NZ woman refused entry to Japan bath over traditional tattoos
Sapporo: A public bath facility in Japan refused entry to a Maori woman from New Zealand due to her face tattoos. The Maori language lecturer, 60, has the tattoos, called ta moko, worn traditionally by some indigenous New Zealanders, on her lips and chin. She was in Eniwa, Hokkaido, for a conference on indigenous languages in the town of Biratori in the northernmost prefecture.
On Sunday afternoon, a group of 10 people involved in the conference visited the thermal baths but were refused entry by a facility staff member.
When a member of the group claimed the decision was discriminatory, the staff replied that the facility prohibits entry to anyone with tattoos in order to put customers at ease. “Even if it is traditional culture, a typical person cannot judge the context behind the tattoos,” the facility official told reporters.
An Ainu language lecturer who was in the group said he felt sorry to disappoint an important guest. “It is unfortunate that other cultures are not understood,” he said.
According to the food and sanitation section of the Hokkaido prefectural government and the National Federation of Public Bath Industry Trade Unions, the law on public baths allows operators to refuse entry to customers with infectious diseases, but does not rule on customers with tattoos.
Prohibition of tattoos is often used by public facilities in Japan to prevent entry by members of the country’s organized crime groups, many of whom have tattoos on their bodies. (PTI)
Punch-up over giant pandas divides Belgium
BRUSSELS: China’s latest round of panda diplomacy has triggered a row in linguistically divided Belgium – leaving Dutch speakers angry that two loaned bears will go to a zoo in the French-speaking region.
China offered to lend the giant pandas during a visit by French-speaking Belgian Prime Minister Elio Di Rupo this week. The bears – prized for their ability to draw in thousands of visitors – will go to Pairi Daiza, a wildlife park in the French-speaking region of Wallonia, not far from Di Rupo’s home.
Di Rupo said the 15-year loan of male and female pandas, Xinhui and Haohao, was an honor for Belgium. But not all of his compatriots agreed.
Zuhal Demir, a lawmaker from the Flemish separatist N-VA party, said it was clear that Di Rupo had intervened to ensure the pandas went to the French-speaking south rather than the older Antwerp Zoo, in the Dutch-speaking region of Flanders.
The head of Flanders region, Kris Peeters, also visiting China, said he would seek an explanation from the Belgian prime minister.
The 170-year-old Antwerp Zoo said it was disappointed by the decision, noting it had already housed pandas in 1987 and had bid unsuccessfully for another pair 10 years ago. “All in all we are rather surprised that the prime minister did not think of us,” a zoo spokesman said.
Di Rupo’s office said only Pairi Daiza had made an official request for the pandas and had contacted China directly.
China has agreed to long-term panda loans to a list of countries, including Britain, Australia, Austria, Japan, Singapore, Spain, Taiwan, Thailand and the United States.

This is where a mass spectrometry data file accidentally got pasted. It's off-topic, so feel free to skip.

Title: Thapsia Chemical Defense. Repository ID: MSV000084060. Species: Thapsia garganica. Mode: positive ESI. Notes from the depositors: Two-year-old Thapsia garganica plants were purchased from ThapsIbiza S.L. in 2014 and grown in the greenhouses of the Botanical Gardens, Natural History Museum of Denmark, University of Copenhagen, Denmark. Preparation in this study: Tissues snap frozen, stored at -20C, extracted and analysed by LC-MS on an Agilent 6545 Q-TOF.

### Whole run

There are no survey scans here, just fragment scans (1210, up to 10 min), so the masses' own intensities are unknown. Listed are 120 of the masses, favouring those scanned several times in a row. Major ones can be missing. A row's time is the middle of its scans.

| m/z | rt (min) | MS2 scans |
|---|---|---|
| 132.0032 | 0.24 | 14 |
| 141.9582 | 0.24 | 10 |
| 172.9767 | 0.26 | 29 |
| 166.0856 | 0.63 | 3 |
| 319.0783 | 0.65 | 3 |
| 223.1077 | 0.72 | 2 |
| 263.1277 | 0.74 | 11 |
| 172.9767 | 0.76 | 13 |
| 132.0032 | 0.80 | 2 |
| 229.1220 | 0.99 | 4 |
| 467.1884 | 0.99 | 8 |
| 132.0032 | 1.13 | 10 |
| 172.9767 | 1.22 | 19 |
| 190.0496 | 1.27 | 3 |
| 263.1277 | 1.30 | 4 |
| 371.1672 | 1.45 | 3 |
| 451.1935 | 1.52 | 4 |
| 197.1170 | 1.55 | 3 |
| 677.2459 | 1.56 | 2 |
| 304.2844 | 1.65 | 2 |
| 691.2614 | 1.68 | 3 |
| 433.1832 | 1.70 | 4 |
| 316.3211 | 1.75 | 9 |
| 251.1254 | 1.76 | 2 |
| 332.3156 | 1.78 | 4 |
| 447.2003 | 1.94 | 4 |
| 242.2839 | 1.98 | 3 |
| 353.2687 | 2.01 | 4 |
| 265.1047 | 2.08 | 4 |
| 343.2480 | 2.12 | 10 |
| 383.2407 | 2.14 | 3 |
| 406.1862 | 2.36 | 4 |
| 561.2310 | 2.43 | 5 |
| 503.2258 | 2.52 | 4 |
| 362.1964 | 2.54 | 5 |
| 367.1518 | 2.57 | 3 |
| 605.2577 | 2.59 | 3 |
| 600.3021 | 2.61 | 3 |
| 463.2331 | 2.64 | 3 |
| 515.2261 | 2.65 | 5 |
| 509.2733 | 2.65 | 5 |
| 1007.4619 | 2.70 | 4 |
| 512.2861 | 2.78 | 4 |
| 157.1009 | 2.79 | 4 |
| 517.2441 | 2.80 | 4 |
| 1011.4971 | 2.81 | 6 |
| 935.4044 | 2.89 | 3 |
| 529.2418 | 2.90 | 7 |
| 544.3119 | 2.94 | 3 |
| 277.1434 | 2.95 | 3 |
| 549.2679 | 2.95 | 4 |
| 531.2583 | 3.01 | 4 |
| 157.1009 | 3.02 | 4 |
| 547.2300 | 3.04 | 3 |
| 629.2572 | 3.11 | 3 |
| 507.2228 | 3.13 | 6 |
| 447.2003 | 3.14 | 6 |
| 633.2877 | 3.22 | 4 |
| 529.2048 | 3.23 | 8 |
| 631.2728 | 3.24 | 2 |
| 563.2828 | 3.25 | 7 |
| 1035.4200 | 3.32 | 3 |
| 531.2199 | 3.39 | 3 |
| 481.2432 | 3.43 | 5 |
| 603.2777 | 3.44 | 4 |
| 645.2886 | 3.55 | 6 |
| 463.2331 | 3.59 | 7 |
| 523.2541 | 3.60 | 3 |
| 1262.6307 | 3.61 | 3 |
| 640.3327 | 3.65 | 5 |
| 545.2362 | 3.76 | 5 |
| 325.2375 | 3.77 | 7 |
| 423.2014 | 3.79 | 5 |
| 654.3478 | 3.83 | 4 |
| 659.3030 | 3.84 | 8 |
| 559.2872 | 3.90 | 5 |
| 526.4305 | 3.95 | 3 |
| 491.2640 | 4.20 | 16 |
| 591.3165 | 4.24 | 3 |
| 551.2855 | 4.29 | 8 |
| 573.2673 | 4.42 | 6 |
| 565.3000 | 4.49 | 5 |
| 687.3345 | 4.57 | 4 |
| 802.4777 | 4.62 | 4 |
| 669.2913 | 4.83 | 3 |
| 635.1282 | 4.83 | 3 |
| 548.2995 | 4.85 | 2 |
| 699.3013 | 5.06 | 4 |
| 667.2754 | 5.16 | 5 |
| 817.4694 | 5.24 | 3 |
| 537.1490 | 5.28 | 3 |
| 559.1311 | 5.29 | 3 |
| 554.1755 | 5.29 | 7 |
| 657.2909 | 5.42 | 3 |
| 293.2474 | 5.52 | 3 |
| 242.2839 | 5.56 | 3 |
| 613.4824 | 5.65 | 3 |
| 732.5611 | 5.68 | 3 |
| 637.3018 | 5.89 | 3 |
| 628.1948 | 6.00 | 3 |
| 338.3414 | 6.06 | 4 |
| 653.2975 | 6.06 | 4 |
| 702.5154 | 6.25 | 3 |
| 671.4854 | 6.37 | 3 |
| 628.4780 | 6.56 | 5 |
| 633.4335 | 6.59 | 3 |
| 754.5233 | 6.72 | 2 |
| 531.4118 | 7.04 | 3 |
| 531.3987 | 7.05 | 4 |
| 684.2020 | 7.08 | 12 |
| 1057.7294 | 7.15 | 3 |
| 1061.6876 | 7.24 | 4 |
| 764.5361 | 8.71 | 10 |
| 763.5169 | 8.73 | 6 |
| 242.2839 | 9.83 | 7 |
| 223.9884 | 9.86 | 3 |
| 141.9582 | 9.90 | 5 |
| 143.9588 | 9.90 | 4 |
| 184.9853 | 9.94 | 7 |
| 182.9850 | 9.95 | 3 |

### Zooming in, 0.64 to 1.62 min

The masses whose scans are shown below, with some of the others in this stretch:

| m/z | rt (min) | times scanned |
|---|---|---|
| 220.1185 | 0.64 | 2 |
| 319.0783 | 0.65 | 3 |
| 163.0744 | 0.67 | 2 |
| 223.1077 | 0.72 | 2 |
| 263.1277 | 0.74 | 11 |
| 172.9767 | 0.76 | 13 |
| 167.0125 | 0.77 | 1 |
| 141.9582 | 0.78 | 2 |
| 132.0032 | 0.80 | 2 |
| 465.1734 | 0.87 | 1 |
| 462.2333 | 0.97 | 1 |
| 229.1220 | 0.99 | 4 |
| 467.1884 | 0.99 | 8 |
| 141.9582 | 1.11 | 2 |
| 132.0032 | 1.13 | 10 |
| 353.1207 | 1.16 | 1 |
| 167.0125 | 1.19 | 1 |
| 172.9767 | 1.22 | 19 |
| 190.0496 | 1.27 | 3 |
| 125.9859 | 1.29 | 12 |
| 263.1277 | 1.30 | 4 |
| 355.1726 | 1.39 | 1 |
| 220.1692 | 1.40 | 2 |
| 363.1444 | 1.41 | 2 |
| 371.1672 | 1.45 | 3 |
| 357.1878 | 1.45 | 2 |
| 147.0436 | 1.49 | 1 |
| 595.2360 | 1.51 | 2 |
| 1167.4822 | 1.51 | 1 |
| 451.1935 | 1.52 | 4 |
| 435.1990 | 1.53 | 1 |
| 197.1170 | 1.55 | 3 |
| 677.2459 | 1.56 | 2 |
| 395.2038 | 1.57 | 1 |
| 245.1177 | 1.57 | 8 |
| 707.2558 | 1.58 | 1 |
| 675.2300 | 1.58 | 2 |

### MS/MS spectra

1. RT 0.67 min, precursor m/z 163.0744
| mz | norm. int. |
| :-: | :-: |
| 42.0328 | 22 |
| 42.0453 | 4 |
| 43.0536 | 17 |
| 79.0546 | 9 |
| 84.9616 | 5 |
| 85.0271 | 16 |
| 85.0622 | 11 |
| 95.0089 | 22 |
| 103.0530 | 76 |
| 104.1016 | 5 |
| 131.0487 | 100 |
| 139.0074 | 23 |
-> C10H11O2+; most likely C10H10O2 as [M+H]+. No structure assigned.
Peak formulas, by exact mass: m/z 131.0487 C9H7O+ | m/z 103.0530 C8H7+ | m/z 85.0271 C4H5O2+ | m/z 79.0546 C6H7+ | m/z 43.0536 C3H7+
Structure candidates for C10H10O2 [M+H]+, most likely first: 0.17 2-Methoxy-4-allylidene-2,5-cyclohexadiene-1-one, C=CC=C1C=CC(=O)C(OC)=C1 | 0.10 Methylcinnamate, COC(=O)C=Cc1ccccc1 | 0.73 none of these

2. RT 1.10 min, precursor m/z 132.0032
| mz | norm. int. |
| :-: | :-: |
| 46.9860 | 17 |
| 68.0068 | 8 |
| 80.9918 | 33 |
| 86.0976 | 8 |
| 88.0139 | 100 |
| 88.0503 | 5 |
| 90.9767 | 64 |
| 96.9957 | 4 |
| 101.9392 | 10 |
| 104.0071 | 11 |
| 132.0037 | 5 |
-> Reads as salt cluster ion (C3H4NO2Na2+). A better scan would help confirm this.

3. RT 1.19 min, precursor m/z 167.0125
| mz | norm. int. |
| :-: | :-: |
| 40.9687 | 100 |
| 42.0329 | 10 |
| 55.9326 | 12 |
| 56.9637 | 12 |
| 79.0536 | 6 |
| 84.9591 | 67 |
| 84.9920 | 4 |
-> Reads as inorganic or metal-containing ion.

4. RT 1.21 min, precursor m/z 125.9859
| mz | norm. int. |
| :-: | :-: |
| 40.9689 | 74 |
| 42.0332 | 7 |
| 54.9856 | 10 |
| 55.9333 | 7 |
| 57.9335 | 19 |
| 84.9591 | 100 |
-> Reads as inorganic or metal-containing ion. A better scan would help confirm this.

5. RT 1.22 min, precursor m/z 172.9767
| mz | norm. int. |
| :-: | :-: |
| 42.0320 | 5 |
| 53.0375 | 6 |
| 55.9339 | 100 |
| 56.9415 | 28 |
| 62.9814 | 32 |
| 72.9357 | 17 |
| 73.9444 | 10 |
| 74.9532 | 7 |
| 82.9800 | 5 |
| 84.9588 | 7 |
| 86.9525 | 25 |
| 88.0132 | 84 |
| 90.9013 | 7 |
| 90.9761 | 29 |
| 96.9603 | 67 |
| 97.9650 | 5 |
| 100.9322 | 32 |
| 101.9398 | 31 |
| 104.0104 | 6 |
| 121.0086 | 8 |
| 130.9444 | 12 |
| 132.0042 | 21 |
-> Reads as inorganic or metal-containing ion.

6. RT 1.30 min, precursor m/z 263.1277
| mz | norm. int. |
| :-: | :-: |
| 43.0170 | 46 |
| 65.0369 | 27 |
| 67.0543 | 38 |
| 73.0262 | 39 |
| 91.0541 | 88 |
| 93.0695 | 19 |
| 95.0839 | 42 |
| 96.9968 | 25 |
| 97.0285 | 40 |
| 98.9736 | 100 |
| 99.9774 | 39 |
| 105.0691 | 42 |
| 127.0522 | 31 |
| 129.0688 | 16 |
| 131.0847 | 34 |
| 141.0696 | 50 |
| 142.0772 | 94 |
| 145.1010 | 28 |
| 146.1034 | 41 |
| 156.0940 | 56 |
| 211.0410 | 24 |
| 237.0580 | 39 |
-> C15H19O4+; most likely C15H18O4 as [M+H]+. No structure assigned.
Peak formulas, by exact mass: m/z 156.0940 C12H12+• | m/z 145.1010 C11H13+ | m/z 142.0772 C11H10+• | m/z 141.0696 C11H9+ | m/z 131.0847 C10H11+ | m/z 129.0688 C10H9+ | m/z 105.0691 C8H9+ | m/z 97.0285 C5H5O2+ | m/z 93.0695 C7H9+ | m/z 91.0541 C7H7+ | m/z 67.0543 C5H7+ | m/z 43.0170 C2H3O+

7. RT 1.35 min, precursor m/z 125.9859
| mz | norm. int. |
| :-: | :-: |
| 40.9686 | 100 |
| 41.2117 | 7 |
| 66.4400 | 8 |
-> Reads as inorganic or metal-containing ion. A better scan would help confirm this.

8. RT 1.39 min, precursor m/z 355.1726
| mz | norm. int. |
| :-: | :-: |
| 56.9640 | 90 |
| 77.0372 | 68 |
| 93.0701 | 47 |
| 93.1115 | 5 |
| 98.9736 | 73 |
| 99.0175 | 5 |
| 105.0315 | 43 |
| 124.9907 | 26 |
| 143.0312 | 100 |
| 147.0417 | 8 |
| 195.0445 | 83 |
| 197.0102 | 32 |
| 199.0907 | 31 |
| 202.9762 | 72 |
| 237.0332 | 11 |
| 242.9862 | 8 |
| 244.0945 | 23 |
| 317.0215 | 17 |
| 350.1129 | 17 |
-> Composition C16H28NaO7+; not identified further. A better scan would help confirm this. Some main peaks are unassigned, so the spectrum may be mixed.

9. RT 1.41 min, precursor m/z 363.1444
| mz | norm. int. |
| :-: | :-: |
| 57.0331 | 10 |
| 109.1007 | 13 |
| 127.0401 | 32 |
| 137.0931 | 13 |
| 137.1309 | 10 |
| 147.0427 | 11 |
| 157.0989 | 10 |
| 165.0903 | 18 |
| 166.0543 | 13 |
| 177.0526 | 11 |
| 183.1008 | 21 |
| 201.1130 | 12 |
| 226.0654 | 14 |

Many zoos have seen visitor numbers spike by 20 percent or more after pandas arrive.
Belgium has long been split between the two regions, with different languages, education systems and regional policies. Wallonia was the engine of the economy until the immediate post-war years, but has slipped behind in an era of services-based and digital industries.
It is now Flanders, with an export-minded services and manufacturing economy, that is wealthier and has an unemployment rate about half that of southern Belgium. (Agencies)
Ancient road to Stonehenge uncovered
Washington: Archaeologists have found a road that they believe may have led to the ‘mysterious’ Stonehenge.
The archaeologists discovered two ditches, which were remains of an ancient pathway known as avenue, while a modern road near Stonehenge was being dismantled, LiveScience reported. Archaeologists have known of this and believe that it led directly to the monument, but the modern road cut it in two, obscuring its purpose.
The ditches used to connect the truncated parts of the avenue.
The finding confirmed that the avenue, measuring 1 foot wide, went for about 0.3 miles straight to Stonehenge before snaking onward for about 1.5 miles to the Avon River in the nearby village of Amesbury. (ANI)
Dog bites UK toddler, leaves tooth in her cheek
London: In a horrific attack, a ferocious dog bit a six-month old girl in UK so hard that it left a tooth embedded in the baby’s cheek. The toddler, Lexi, was left with four puncture wounds, a split lip and a burst vein when she tried to hug the seven-year-old Japanese Akita.
The strong pet called Thi clamped its jaws so tightly around the baby’s face that surgeons had to remove a chunk of the dog’s tooth that broke off and became lodged in her flesh, website ‘SWNS.com’ reported. The girl’s mother Gemma fears Lexi will be scarred for life and has set up a Facebook page demanding that police destroy the dog, irrespective of it being legal to own.
“The dog needs to be put down and we’ll go through all the right channels not stop until it is. It’s a tragedy waiting to happen,” said Gemma. Gemma claims the Thi has lashed out at kids in past as well, snapping at a baby’s face but failing to draw blood. Her Facebook page ‘Justice for Lexi’ has already garnered support of hundreds of people, the report said.
The brutal attack took place at the home of Gemma’s friend, in St Austell, Cornwall, who was looking after
Thi as a favour for its owner. Gemma and her friend wrestled the animal away from the tot before taking the little girl to hospital. “She was beaten up as a puppy and I rescued her,” Thi’s owner, who refused to be named, said. (PTI)